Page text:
Before he was taking point as a dancer in Produce 101’s Avengers team, or skateboarding through supermarkets for the pure synth-pop of “Sixteen”, Kim Samuel was one half of the short-lived hip-hop duo 1Punch, alongside rapper One. With “Candy” as the title song for his first comeback as a soloist, Samuel returns visually and sonically to the retro roots of his original debut, offering fans a vibrant MV that makes the most of his youthful energy.
Samuel’s 90s fashion, the hip-hop inspired choreography and use of b-boys as backup dancers all tie together nicely to give a the MV for “Candy” an old-skool vibe. It’s a genre Samuel’s fans are sure to remember from 1Punch’s “Turn Me Back” and a dance style and look he’s clearly comfortable with. This retro aesthetic gives the performance-orientated video a nice twist and offers a strong visual realization to the throwback feel of the song.
The MV opens with establishing shots of Samuel and his biker crew riding down a coastal highway, backed by a soothing piano melody that segues into an autotuned refrain of the main hook. The smooth tempo complements the slow-motion shots of Samuel posing with his motorbike, and the highly saturated colourisation lends an ethereal quality to the mood. These effects pull the viewer into a faintly surreal, dreamlike world, only to jar sharply with the cut to the standard, monochrome dance-in-a-box format that follows when the beat kicks in.
This contrast sums up the MV as whole; built from four separate parts mashed together in a somewhat mismatched format. There are the shots of Samuel chilling with his biker crew under a vivid lilac sky that appear at the opening of the MV and return during the bridge, to harmonise with the lull in tempo. Then there are the high-energy performance segments, slipped in between two contrasting scenes of Samuel fixing up his bike and playing around in a brightly-lit world of candy and rainbow paint.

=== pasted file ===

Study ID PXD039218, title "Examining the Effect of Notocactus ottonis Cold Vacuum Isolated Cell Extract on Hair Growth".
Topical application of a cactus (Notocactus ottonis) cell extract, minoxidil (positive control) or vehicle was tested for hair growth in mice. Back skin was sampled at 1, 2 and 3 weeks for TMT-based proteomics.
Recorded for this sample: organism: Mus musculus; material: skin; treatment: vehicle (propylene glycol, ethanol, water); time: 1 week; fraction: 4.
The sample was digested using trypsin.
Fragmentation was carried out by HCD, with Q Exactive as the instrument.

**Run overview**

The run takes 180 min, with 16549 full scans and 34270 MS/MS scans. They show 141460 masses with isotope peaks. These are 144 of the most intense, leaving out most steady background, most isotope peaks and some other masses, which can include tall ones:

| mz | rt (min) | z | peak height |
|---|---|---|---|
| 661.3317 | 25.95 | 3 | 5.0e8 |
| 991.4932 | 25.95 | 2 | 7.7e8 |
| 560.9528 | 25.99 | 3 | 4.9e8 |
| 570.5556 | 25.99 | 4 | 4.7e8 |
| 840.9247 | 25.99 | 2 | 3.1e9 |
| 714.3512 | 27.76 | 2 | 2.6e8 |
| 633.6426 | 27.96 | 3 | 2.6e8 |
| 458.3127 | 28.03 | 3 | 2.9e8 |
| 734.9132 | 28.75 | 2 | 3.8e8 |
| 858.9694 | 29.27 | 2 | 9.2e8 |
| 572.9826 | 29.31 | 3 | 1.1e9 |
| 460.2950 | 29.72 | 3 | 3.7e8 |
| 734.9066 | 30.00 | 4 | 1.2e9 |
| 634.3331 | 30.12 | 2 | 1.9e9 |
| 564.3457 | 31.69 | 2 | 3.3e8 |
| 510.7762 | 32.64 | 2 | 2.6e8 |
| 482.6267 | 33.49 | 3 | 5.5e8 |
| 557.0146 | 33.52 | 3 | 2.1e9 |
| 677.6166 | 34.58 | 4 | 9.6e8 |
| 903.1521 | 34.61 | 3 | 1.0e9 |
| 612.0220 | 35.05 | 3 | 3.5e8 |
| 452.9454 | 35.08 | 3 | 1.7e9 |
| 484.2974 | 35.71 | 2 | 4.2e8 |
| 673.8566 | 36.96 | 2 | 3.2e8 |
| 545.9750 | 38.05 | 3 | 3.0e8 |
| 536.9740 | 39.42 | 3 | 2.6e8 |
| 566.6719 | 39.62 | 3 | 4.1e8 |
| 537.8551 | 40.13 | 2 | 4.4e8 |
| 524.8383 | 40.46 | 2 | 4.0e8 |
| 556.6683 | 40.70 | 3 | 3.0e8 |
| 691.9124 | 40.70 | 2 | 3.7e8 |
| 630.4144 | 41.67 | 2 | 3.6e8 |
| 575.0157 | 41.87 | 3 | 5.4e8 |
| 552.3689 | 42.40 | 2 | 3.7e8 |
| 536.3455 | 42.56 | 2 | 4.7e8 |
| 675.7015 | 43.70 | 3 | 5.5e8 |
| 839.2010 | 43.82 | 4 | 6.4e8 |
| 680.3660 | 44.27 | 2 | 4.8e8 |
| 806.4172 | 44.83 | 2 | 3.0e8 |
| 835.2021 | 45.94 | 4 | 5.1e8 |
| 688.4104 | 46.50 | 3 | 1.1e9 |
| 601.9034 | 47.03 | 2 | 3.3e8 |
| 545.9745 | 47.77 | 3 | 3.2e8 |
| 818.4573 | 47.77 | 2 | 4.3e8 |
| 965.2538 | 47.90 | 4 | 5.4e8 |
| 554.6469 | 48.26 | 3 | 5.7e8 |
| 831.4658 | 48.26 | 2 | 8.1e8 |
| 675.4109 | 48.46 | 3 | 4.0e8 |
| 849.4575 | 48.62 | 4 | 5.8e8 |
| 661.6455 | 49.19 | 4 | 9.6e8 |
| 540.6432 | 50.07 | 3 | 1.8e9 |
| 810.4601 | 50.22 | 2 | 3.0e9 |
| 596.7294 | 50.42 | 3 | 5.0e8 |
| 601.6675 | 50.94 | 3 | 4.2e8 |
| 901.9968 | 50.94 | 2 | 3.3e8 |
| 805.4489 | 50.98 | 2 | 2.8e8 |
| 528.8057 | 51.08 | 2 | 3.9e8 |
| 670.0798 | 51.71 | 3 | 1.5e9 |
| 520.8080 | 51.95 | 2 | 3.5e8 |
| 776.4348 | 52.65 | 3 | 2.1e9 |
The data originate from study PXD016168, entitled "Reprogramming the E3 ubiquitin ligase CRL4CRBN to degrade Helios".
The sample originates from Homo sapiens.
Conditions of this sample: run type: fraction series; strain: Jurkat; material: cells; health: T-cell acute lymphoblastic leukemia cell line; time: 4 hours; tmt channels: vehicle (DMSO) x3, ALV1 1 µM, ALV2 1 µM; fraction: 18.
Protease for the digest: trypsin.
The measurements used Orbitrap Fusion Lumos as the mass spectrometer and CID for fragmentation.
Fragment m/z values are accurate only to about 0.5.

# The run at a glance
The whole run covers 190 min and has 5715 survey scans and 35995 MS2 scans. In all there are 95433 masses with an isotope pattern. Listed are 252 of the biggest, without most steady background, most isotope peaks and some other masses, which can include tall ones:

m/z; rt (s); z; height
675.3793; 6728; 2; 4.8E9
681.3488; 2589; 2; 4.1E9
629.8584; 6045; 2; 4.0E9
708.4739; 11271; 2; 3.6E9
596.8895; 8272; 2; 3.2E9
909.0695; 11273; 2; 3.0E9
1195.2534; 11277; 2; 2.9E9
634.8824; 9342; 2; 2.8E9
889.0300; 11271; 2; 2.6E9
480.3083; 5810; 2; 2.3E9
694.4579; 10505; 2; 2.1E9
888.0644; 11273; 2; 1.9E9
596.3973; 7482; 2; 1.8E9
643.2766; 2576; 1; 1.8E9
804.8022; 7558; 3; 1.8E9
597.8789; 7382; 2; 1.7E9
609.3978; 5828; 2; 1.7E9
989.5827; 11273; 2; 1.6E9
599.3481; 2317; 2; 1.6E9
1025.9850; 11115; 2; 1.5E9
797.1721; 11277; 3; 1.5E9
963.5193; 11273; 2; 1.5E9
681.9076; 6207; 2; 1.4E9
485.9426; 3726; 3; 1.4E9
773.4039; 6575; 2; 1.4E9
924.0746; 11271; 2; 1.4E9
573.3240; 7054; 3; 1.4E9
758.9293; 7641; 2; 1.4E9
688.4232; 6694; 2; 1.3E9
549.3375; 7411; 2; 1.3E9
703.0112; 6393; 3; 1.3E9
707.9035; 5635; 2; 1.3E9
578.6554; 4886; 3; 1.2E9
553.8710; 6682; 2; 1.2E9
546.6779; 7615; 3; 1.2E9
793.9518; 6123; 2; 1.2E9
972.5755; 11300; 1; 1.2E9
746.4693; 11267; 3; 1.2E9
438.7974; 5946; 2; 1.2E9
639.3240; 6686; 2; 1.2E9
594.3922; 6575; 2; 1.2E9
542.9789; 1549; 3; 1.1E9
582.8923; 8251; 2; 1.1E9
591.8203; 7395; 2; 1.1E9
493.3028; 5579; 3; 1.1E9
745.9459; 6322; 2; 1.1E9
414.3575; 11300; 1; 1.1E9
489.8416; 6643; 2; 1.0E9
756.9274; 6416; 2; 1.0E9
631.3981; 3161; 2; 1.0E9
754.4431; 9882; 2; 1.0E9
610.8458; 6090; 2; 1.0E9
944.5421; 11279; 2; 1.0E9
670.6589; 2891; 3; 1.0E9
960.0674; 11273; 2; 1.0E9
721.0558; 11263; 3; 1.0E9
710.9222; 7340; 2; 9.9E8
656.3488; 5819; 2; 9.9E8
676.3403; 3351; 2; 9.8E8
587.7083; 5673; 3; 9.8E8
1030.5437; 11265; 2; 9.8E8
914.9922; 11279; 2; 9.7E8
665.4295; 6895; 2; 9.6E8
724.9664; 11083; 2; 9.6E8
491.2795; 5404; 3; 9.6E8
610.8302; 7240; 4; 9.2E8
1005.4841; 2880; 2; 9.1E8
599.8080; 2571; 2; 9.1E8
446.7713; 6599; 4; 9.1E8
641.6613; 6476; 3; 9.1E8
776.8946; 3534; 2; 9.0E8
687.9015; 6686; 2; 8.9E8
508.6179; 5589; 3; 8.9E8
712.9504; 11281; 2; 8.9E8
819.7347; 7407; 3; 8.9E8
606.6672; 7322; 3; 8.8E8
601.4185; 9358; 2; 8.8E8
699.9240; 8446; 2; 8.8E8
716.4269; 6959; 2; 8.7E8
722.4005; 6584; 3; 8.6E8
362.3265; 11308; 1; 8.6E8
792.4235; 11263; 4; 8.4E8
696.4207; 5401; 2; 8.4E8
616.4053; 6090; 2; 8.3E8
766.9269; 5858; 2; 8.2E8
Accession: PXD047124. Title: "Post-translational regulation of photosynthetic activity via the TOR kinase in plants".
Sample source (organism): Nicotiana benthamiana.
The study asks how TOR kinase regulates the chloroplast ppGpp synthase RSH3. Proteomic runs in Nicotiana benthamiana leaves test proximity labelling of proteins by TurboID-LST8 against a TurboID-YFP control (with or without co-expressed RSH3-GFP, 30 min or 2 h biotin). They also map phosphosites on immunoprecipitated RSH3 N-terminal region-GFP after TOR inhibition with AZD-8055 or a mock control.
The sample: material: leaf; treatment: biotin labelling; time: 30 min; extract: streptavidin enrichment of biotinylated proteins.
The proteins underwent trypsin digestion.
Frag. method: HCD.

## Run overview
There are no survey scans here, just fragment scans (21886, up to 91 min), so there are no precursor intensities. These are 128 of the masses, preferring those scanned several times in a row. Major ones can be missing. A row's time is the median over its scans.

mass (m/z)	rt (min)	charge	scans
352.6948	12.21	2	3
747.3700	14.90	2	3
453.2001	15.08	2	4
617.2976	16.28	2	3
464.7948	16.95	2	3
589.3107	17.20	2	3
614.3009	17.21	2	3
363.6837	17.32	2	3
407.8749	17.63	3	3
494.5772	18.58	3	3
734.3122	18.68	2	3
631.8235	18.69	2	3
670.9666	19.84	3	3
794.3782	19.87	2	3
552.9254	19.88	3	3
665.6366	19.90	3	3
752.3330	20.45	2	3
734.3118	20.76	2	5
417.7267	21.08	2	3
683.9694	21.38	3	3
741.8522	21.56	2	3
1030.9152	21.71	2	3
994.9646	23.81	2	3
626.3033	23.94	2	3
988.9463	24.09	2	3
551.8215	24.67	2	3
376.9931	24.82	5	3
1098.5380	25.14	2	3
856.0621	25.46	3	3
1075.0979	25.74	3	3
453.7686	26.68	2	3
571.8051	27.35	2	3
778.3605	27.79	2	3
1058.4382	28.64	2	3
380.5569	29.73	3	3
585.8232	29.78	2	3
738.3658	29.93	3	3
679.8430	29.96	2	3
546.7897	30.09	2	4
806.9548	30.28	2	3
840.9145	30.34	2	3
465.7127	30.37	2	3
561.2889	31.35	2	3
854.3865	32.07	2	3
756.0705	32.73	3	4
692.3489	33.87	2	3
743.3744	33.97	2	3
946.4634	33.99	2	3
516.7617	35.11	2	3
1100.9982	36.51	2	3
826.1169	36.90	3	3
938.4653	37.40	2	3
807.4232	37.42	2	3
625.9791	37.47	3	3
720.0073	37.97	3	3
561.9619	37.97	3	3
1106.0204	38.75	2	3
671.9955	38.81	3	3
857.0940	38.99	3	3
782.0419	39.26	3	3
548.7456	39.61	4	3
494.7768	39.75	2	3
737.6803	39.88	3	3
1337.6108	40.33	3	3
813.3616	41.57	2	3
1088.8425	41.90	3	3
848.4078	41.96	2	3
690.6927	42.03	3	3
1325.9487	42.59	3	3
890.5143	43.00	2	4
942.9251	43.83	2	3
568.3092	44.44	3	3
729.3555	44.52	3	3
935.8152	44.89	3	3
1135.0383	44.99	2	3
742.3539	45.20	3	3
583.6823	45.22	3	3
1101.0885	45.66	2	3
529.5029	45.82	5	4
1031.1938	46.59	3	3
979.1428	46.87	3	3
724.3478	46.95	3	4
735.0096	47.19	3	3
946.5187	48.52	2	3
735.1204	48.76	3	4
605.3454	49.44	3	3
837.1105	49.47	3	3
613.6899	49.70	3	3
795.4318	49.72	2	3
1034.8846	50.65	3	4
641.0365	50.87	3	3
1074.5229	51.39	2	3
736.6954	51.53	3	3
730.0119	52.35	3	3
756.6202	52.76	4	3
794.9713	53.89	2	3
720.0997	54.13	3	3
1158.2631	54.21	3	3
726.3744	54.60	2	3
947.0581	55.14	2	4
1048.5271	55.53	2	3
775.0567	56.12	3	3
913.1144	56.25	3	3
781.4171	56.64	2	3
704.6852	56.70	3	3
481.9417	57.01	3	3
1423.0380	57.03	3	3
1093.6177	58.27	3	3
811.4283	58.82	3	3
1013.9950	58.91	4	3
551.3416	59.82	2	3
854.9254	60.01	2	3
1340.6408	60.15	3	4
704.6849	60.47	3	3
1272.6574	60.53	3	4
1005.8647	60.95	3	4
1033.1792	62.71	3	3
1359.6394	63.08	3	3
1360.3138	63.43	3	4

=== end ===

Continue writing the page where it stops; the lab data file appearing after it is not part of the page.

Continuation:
This juxtaposition is where the image shift begins to break down. It’s clear that Brave Entertainment was aiming to use this video to showcase Samuel with a more mature image, trading the sweet smiles and bright clothes of “Sixteen” for an all-black wardrobe and more sultry scowls. But when the star is riding his slick new motorbike against a CGI backdrop so obvious it becomes comical, and the moody slow-mo shots cut to Samuel playing with a fountain of jellybeans, the overall effect is a discordant clash of old and new. I get the impression that Brave Entertainment was hoping to establish a progression without alienating their target fanbase of tweens, but the end result may have paid off better had they fully committed to giving Samuel a more mature look and sound.
The song itself is built on a crunchy New Jack Swing beat, which combined with the use of the vocoder, elevates Samuel’s competent vocal performance to an infectious earworm. However lyrically, “Candy” shows minimal progression from “Sixteen”. Samuel sings a sweet but repetitive refrain about a girl he’s crushing on, comparing her cuteness to candy and ice-cream. As such the song is sure to appeal to his fans but offers little by way of originality.
Girl you’re my eye candy
Just looking at you
Makes my eyes sweet
My eye candy
The retro-influenced production gives the song enough character to distinguish it from the pure pop of Samuel’s debut, but the strong bass line sometimes threatens to overwhelm his airy vocals, as the melody remains smooth but uniform throughout. Had Brave Entertainment made more use of Samuel’s rapping skill to fully orientate the track in the hip-hop genre, or delved deeper into New Jack Swing without feeling the need to fit it into a pop package, they had the potential to give Samuel the opportunity to grow as an artist. Instead they opted to play things safe. The result is a fairly bland song and MV that showcases his charisma and talent as a dancer, but remains firmly inside the comfort zone established with “Sixteen”.
While this sound and image both work well for Samuel, and he delivers a bubbly pop song on par with previous releases, “Candy” is too one-note to give this comeback anything to elevate him as an artist. In an industry renowned for its fast-moving trends and saturated by groups offering a kaleidoscope of sounds, Brave Entertainment will need more than a motorbike to distinguish Samuel as a soloist to remember.